Most of my interns in foreign language education choose to major in one of the three languages identified in current jargon as a "Commonly Taught Language" (CTL). These are the languages most commonly taught in high school and post-secondary institutions in the USA: Spanish, French, and German....
An Afternoon with the First People.
The Fancy Dancers 4-7-08
A few weeks ago I took my mama, DeLean Jones Alexander, to the Fayetteville Public Library to see the Oklahoma Intertribal Fancy Dancers as part of the library's month-long series of events to celebrate American Indian culture. Steve Littleman, emcee and storyteller for the dancers, opened the performance with a thought-provoking comment....
Air Misadventures, Ground Rewards.
ATE New Orleans 3-7-08
It's nice to be back home and engaged in a familiar routine after nearly a week of rewarding conferencing and exasperating travel. In America's post 9/11 travel culture, getting to and from an academic conference via airplane is likely to take-up as much time as the conference itself. Do any of you see what I'm seeing, that our air passenger system is showing signs of deep fracture?
In Memoriam on Epiphany.
Nicole Hatfield 1-6-08
On this last day of the holiday season in the new year of 2008, I sit before the flat screen of my laptop and allow my mind to wander through a maze of memories, dioramas of faded events, and hazy recollections of friends and mentors. It is Epiphany, the twelfth day of Christmas, when the three Wise Men, Balthasar, Melchior, and Gaspar, offered their gifts to the Christ child. It seems fitting to share a vivid recollection about a very special gift that was given to a few of us as young students at the University of Central Arkansas (UCA) in the seventh decade of the last century.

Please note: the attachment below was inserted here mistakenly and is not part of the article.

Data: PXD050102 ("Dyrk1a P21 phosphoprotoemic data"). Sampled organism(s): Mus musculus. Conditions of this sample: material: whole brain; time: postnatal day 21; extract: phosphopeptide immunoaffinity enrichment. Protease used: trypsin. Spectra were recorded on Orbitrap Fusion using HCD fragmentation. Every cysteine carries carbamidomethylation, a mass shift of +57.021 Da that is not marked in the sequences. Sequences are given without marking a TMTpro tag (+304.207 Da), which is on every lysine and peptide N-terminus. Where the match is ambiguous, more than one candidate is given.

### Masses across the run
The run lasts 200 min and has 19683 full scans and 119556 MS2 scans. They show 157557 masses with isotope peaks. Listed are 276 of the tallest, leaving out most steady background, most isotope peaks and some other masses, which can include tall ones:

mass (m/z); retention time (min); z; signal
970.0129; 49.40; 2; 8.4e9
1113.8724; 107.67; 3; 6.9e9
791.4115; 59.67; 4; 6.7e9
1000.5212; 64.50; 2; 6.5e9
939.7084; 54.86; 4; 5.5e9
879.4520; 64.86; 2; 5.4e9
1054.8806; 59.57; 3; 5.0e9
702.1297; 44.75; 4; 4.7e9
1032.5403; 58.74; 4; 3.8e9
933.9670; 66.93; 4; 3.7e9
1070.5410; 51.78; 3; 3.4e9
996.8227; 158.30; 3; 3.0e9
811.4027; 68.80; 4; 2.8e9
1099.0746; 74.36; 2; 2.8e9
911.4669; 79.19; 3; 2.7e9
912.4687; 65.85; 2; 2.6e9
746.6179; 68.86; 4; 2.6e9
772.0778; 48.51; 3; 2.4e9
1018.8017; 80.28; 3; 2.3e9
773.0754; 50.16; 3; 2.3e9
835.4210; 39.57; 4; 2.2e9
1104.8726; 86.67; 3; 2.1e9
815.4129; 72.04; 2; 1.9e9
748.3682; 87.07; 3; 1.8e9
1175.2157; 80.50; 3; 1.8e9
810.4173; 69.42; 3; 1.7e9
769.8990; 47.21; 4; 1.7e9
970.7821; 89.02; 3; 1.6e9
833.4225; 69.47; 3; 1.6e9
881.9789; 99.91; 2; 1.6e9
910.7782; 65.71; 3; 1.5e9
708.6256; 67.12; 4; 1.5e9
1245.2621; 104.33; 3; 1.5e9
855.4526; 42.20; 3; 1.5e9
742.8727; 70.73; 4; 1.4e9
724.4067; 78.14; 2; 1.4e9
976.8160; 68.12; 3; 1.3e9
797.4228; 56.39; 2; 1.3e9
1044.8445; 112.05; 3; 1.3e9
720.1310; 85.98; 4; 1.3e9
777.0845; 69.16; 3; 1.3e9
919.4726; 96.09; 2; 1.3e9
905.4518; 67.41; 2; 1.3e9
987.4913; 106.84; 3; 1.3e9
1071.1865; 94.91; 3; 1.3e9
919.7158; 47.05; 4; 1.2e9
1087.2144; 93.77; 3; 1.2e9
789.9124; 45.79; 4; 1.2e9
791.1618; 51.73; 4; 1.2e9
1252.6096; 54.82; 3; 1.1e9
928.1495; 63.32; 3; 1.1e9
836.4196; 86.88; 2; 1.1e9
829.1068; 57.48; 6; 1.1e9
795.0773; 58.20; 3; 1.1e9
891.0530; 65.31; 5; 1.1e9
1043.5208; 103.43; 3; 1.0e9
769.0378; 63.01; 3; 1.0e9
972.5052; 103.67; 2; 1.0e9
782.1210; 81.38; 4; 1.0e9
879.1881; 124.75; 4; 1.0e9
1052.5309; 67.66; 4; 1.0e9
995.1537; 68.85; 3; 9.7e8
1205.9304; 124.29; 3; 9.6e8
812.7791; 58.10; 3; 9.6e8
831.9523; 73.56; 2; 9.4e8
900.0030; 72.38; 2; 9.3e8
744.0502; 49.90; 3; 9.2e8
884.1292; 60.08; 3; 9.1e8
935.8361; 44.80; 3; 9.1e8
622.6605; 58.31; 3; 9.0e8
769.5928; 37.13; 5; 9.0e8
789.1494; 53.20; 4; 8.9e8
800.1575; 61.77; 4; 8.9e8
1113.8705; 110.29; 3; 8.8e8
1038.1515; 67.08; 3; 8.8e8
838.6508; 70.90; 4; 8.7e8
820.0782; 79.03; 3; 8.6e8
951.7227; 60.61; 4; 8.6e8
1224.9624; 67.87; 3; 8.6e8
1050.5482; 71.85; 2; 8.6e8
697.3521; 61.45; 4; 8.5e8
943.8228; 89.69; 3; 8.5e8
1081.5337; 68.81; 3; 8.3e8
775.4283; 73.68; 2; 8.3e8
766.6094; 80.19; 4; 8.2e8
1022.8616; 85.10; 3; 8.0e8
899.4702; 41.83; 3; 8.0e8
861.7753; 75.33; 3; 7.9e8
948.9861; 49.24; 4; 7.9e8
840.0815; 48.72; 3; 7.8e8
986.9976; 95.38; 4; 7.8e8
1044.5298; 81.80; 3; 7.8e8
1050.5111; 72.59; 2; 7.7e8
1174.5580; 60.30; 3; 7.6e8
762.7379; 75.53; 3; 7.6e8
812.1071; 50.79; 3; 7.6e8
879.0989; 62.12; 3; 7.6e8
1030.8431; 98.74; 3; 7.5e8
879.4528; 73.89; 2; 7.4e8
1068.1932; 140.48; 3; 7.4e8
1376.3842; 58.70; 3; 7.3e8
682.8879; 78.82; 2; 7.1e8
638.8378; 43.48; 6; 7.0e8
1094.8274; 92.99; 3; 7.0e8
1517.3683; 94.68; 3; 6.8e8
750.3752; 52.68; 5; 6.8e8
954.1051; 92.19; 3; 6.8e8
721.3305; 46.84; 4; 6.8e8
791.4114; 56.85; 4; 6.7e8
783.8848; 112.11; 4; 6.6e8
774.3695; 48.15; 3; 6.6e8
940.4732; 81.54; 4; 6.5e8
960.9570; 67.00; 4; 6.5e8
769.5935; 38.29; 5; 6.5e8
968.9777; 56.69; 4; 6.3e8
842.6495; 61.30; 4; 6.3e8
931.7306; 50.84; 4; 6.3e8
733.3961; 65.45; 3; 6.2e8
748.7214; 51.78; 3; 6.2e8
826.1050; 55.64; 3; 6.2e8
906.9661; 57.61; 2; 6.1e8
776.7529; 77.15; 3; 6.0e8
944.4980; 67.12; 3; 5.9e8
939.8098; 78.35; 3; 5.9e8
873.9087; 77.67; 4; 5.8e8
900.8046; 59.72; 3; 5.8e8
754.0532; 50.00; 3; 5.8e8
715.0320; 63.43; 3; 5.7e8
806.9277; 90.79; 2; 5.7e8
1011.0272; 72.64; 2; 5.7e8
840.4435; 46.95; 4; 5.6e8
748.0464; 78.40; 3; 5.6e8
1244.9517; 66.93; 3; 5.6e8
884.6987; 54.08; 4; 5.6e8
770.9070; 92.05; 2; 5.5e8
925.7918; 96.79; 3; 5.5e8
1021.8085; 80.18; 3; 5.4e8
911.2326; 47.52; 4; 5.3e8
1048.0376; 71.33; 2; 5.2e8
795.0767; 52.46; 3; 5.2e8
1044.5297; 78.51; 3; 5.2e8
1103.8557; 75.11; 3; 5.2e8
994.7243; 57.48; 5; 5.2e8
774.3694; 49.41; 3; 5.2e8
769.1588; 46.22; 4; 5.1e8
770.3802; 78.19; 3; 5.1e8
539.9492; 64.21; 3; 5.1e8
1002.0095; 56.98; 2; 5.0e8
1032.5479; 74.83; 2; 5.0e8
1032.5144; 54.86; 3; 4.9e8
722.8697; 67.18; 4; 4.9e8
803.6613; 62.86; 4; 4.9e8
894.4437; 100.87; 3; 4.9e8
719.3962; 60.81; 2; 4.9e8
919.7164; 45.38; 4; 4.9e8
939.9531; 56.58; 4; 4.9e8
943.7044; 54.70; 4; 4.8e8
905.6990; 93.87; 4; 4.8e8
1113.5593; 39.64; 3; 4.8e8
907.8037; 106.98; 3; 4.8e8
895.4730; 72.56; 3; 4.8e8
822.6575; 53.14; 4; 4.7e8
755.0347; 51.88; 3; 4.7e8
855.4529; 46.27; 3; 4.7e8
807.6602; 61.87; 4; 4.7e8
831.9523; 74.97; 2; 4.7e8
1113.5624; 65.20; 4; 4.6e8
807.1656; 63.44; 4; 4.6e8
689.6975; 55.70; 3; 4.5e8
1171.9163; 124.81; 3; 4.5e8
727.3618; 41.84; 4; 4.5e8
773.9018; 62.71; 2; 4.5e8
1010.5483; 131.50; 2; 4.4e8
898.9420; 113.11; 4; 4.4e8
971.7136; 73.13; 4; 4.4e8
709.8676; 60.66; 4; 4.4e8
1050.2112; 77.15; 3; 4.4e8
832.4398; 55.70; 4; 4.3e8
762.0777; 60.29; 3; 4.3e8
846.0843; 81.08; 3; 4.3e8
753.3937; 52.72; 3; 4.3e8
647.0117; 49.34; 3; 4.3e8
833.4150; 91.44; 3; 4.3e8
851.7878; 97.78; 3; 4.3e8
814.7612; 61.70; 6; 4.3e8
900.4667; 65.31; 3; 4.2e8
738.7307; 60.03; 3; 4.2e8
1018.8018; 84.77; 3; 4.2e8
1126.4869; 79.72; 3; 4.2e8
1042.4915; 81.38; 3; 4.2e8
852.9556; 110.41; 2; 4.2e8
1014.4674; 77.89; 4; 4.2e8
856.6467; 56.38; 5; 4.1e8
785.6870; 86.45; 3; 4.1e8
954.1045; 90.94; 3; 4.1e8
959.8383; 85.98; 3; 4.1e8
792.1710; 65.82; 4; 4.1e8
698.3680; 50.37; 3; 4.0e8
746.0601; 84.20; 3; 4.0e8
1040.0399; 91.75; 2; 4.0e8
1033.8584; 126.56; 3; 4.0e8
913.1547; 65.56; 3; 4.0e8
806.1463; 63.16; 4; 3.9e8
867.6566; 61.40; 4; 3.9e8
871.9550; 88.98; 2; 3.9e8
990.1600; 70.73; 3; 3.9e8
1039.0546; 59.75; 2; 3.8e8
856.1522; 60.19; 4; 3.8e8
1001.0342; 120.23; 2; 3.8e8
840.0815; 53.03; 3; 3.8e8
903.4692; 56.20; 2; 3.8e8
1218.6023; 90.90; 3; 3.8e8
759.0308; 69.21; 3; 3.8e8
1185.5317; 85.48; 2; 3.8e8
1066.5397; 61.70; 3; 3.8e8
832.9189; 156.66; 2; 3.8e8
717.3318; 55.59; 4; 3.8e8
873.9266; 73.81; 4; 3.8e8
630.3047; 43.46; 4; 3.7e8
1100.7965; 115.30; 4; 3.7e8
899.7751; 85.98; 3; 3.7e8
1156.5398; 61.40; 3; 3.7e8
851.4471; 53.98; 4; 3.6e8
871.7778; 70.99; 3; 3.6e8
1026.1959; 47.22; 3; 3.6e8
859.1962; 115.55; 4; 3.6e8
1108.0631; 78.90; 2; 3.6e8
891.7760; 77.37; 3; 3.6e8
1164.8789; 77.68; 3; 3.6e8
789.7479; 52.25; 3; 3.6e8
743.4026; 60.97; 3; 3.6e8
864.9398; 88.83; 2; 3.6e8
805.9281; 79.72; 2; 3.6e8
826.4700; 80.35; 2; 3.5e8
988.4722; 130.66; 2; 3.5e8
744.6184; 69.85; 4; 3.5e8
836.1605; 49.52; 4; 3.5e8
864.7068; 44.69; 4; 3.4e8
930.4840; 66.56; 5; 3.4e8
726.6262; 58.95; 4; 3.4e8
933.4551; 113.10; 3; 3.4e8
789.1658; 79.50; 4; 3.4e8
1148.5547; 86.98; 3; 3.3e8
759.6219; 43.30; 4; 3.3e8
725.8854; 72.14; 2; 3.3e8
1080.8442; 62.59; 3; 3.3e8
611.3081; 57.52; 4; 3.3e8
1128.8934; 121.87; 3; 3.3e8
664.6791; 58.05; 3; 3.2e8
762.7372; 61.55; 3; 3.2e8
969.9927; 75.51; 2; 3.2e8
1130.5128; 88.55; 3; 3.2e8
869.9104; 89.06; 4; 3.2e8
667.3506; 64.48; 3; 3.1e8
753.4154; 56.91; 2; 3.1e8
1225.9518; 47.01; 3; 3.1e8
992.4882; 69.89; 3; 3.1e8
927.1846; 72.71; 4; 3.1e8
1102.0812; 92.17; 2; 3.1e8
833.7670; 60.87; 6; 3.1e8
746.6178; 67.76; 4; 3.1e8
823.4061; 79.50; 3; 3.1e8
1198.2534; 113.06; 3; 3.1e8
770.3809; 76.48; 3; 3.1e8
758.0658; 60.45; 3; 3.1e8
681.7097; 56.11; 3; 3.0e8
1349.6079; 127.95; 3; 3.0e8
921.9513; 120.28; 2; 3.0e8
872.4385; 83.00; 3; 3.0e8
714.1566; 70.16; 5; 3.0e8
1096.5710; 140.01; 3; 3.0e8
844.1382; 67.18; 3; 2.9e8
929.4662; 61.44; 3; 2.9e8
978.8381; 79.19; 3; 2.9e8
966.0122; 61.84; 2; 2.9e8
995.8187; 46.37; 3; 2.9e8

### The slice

The Opportunity for Collaboration.
Many of my travels have led to familiar places with common themes: teacher education, teaching English as foreign or second language, research in teacher education — but this was my first time to attend the American Council on the Teaching of Foreign Languages (ACTFL). An organization of 9,000-plus educators, ACTFL promotes and supports the teaching of common and less commonly taught foreign languages across the vast land of the United States.
Mae West by the Alamo.
The Menger 11-17-07
Staying at a historic hotel conjures memories of aging grand dames in a city center of eroding renown. In the historic Riverwalk center in San Antonio, however, the Menger, which opened twenty-three years after the fall of the Alamo, presides elegantly over Alamo Plaza with grace, pride, and honor....
Scaffold for Success.
Foreign Language 11-07-07